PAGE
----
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Visa-free travel by the numbers
Visa-free travel is easy travel. Procuring visas takes time, energy, and money, and is beyond debate a pain for frequent travelers. The erection of visa barriers responds to a number of factors, though it can be said without too many qualifications that the citizens of rich countries tend to have a much easier time accessing the world visa-free than do the citizens of poor countries.
The Henley Visa Restrictions Index Global Ranking 2011, excerpted in the Economist last week, was just published by Henley & Partners, an international law firm specializing in "international residence and citizenship planning." Henley & Partners divide the world into 223 countries and territories.
And who gets to travel with few visa restrictions? The best citizenships for visa-free travel belong to nationals of Denmark, Finland, and Sweden, at 173 apiece. On their Nordic heels is Germany at 172 and a mess of countries (Belgium, France, Italy, Luxembourg, Netherlands, United Kingdom) at 171. The United States isn't too far down the list, tied in fifth place with Ireland at 169. The US comes in ahead of Switzerland (167), Canada (164), New Zealand (166), and Australia (166).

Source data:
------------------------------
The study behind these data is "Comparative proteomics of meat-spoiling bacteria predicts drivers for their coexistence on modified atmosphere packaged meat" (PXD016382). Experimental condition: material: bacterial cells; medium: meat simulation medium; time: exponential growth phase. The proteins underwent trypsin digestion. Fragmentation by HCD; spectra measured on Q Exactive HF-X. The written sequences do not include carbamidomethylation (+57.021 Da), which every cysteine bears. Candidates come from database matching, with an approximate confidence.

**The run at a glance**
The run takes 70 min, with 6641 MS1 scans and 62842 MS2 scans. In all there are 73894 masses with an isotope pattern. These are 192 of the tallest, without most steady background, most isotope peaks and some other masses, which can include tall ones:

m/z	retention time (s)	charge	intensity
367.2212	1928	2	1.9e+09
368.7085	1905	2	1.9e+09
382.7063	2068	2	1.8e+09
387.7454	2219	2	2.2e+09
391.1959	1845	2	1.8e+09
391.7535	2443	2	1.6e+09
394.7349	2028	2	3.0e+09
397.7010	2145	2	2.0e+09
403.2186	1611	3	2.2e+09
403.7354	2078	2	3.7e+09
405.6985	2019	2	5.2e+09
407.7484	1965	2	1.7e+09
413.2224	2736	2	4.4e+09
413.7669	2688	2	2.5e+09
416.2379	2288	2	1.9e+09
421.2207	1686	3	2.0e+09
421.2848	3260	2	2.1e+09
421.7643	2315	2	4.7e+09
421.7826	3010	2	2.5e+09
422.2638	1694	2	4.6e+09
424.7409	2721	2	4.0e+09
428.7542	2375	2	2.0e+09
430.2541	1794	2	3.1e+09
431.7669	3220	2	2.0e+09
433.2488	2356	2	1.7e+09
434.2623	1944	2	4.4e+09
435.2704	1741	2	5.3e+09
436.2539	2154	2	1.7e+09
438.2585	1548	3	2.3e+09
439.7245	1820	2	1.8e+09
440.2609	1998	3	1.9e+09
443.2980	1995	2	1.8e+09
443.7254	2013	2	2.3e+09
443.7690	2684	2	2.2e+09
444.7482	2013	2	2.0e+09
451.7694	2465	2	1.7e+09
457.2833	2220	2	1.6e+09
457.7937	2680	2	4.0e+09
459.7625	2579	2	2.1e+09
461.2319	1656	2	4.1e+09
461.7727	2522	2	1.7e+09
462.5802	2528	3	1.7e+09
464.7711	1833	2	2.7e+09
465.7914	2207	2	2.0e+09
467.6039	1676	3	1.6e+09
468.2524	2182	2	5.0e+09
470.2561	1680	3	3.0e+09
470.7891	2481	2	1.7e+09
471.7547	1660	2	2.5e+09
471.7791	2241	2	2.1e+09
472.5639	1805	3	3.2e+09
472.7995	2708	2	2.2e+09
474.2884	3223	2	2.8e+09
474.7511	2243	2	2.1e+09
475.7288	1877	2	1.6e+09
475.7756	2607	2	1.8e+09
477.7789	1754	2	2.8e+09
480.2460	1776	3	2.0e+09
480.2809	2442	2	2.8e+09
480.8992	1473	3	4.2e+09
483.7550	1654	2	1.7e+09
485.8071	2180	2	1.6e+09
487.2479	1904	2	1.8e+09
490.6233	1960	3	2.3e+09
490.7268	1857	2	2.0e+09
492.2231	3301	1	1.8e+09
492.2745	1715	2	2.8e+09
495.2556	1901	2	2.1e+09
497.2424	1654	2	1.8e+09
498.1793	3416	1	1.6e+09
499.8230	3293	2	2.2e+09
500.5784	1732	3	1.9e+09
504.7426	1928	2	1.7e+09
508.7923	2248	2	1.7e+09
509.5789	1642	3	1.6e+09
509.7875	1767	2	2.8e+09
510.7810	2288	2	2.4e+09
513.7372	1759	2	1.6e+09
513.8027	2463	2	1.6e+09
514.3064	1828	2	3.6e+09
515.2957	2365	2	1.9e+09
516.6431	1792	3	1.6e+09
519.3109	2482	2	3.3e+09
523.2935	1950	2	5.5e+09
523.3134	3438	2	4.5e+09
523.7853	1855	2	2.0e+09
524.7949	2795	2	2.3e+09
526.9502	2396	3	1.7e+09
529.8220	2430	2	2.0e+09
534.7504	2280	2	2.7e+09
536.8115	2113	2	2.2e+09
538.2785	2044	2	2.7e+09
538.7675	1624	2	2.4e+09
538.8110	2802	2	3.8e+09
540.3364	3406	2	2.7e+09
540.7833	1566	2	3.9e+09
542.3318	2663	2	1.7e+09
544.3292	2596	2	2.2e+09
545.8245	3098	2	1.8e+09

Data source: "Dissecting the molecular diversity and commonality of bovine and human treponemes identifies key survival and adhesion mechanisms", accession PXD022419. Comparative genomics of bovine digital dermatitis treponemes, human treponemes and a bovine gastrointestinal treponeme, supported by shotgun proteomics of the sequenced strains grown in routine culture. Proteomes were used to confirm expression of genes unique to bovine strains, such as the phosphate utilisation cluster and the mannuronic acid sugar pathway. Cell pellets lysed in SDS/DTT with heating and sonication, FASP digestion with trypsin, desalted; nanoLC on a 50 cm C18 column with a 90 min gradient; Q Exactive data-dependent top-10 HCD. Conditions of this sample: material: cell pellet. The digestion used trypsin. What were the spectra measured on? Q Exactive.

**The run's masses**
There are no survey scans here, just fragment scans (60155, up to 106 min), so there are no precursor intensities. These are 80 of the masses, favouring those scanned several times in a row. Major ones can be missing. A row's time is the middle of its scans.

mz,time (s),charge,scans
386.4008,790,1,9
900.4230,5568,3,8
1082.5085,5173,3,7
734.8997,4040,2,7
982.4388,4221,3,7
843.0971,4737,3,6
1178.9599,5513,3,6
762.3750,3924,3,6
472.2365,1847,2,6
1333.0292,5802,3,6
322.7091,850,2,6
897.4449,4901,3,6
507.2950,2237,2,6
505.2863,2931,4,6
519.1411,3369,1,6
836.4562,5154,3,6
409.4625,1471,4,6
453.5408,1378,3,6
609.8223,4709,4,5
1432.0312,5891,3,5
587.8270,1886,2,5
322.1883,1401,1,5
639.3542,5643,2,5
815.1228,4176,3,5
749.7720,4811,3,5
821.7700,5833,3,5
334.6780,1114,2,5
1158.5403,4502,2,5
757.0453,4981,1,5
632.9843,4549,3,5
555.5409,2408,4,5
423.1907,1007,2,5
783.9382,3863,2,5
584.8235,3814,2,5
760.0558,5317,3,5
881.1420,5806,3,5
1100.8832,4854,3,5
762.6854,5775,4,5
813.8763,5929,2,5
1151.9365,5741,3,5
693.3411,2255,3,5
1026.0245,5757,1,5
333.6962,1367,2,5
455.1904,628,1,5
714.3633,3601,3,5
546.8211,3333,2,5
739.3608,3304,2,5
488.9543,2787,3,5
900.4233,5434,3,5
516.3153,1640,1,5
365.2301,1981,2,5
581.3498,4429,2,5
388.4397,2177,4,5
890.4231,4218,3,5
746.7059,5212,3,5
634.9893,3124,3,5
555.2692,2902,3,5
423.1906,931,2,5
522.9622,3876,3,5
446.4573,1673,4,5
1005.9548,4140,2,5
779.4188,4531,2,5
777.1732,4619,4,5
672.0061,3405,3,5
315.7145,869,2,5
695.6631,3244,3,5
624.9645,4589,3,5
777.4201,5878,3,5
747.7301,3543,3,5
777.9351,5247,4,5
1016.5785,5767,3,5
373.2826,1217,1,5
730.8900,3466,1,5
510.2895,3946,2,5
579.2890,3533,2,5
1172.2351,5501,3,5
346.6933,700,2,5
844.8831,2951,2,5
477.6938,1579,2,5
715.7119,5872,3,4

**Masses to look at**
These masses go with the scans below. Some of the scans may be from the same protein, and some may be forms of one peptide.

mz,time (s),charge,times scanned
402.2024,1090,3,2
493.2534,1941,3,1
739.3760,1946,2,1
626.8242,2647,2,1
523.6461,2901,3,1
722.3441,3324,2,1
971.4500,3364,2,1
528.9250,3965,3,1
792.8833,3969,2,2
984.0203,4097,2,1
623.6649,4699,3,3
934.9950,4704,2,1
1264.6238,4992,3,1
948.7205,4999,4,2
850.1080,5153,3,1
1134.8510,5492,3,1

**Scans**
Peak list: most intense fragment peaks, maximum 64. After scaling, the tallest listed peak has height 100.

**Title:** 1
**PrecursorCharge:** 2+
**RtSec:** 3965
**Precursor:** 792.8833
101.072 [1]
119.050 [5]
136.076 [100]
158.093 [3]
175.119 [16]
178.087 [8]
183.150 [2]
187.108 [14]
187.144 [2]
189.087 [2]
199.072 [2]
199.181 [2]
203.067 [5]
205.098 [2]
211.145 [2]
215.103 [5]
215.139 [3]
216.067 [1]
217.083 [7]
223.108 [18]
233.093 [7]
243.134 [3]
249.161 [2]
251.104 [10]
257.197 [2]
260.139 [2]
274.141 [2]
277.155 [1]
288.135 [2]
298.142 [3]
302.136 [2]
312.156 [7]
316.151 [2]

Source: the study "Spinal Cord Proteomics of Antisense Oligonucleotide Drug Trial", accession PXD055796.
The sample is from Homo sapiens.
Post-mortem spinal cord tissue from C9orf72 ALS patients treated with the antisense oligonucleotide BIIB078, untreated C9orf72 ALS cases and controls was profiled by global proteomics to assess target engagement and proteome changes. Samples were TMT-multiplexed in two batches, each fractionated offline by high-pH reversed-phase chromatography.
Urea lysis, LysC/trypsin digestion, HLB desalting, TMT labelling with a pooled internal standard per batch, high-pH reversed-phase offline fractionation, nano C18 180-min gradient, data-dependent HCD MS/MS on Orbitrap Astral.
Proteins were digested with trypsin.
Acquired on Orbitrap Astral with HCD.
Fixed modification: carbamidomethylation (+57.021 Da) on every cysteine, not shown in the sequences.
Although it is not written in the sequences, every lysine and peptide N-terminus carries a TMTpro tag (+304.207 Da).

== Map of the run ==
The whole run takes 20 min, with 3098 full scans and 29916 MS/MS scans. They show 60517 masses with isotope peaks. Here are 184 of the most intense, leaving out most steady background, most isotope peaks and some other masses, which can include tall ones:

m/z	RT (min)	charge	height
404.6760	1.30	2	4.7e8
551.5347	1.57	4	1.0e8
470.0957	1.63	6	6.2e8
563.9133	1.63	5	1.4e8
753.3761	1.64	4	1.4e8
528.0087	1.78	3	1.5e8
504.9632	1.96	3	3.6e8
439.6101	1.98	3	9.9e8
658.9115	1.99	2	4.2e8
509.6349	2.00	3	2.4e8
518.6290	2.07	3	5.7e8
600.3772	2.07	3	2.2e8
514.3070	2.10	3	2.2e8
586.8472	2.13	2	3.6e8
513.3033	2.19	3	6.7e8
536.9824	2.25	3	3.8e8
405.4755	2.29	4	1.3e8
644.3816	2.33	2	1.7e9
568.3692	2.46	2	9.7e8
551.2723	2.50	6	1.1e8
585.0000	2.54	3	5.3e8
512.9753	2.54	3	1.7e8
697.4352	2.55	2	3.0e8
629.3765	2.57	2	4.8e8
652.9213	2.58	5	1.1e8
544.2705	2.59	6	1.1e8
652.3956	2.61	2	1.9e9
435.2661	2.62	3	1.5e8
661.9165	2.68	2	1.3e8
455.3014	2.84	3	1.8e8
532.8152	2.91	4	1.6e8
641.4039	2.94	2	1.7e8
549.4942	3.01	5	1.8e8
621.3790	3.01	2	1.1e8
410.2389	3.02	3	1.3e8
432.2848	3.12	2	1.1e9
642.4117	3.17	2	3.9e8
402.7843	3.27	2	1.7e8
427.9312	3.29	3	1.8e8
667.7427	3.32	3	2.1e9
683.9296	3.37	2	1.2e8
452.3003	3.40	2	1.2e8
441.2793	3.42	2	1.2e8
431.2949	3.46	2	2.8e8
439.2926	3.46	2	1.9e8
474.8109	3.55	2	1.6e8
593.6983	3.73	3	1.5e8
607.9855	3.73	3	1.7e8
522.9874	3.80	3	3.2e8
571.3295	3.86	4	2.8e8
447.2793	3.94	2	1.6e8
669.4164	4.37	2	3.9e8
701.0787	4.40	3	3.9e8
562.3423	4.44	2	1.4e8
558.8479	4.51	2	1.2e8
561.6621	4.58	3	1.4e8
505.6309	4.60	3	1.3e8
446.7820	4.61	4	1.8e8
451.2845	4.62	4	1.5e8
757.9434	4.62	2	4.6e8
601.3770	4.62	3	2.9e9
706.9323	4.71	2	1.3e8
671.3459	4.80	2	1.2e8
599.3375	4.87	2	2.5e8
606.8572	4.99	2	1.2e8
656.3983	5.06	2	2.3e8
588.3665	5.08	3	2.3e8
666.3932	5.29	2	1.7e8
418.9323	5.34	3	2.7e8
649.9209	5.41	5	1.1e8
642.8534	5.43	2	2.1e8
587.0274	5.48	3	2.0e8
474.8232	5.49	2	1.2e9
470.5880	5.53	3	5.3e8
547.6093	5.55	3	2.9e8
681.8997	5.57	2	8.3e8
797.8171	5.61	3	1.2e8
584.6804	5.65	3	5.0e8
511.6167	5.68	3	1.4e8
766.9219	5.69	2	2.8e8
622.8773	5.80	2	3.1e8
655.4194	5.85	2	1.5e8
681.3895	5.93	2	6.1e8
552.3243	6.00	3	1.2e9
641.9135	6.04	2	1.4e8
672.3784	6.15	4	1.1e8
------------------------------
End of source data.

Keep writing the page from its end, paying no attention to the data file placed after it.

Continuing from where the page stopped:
Some of the least lucky countries, according to the Henley Visa Restrictions Index survey: India (53), China (40), Iran (36), Lebanon (33), and Afghanistan (24).
[Image: Flickr | megoizzy]
Filed under: Africa, Asia, Europe, North America, Oceania, South America, Antarctica, Afghanistan, China, India, Iran, Lebanon, Belgium, Denmark, Finland, France, Germany, Ireland, Italy, Luxembourg, Netherlands, Sweden, Switzerland, United Kingdom, Canada, United States, Australia, New Zealand, Middle East, Central America, Caribbean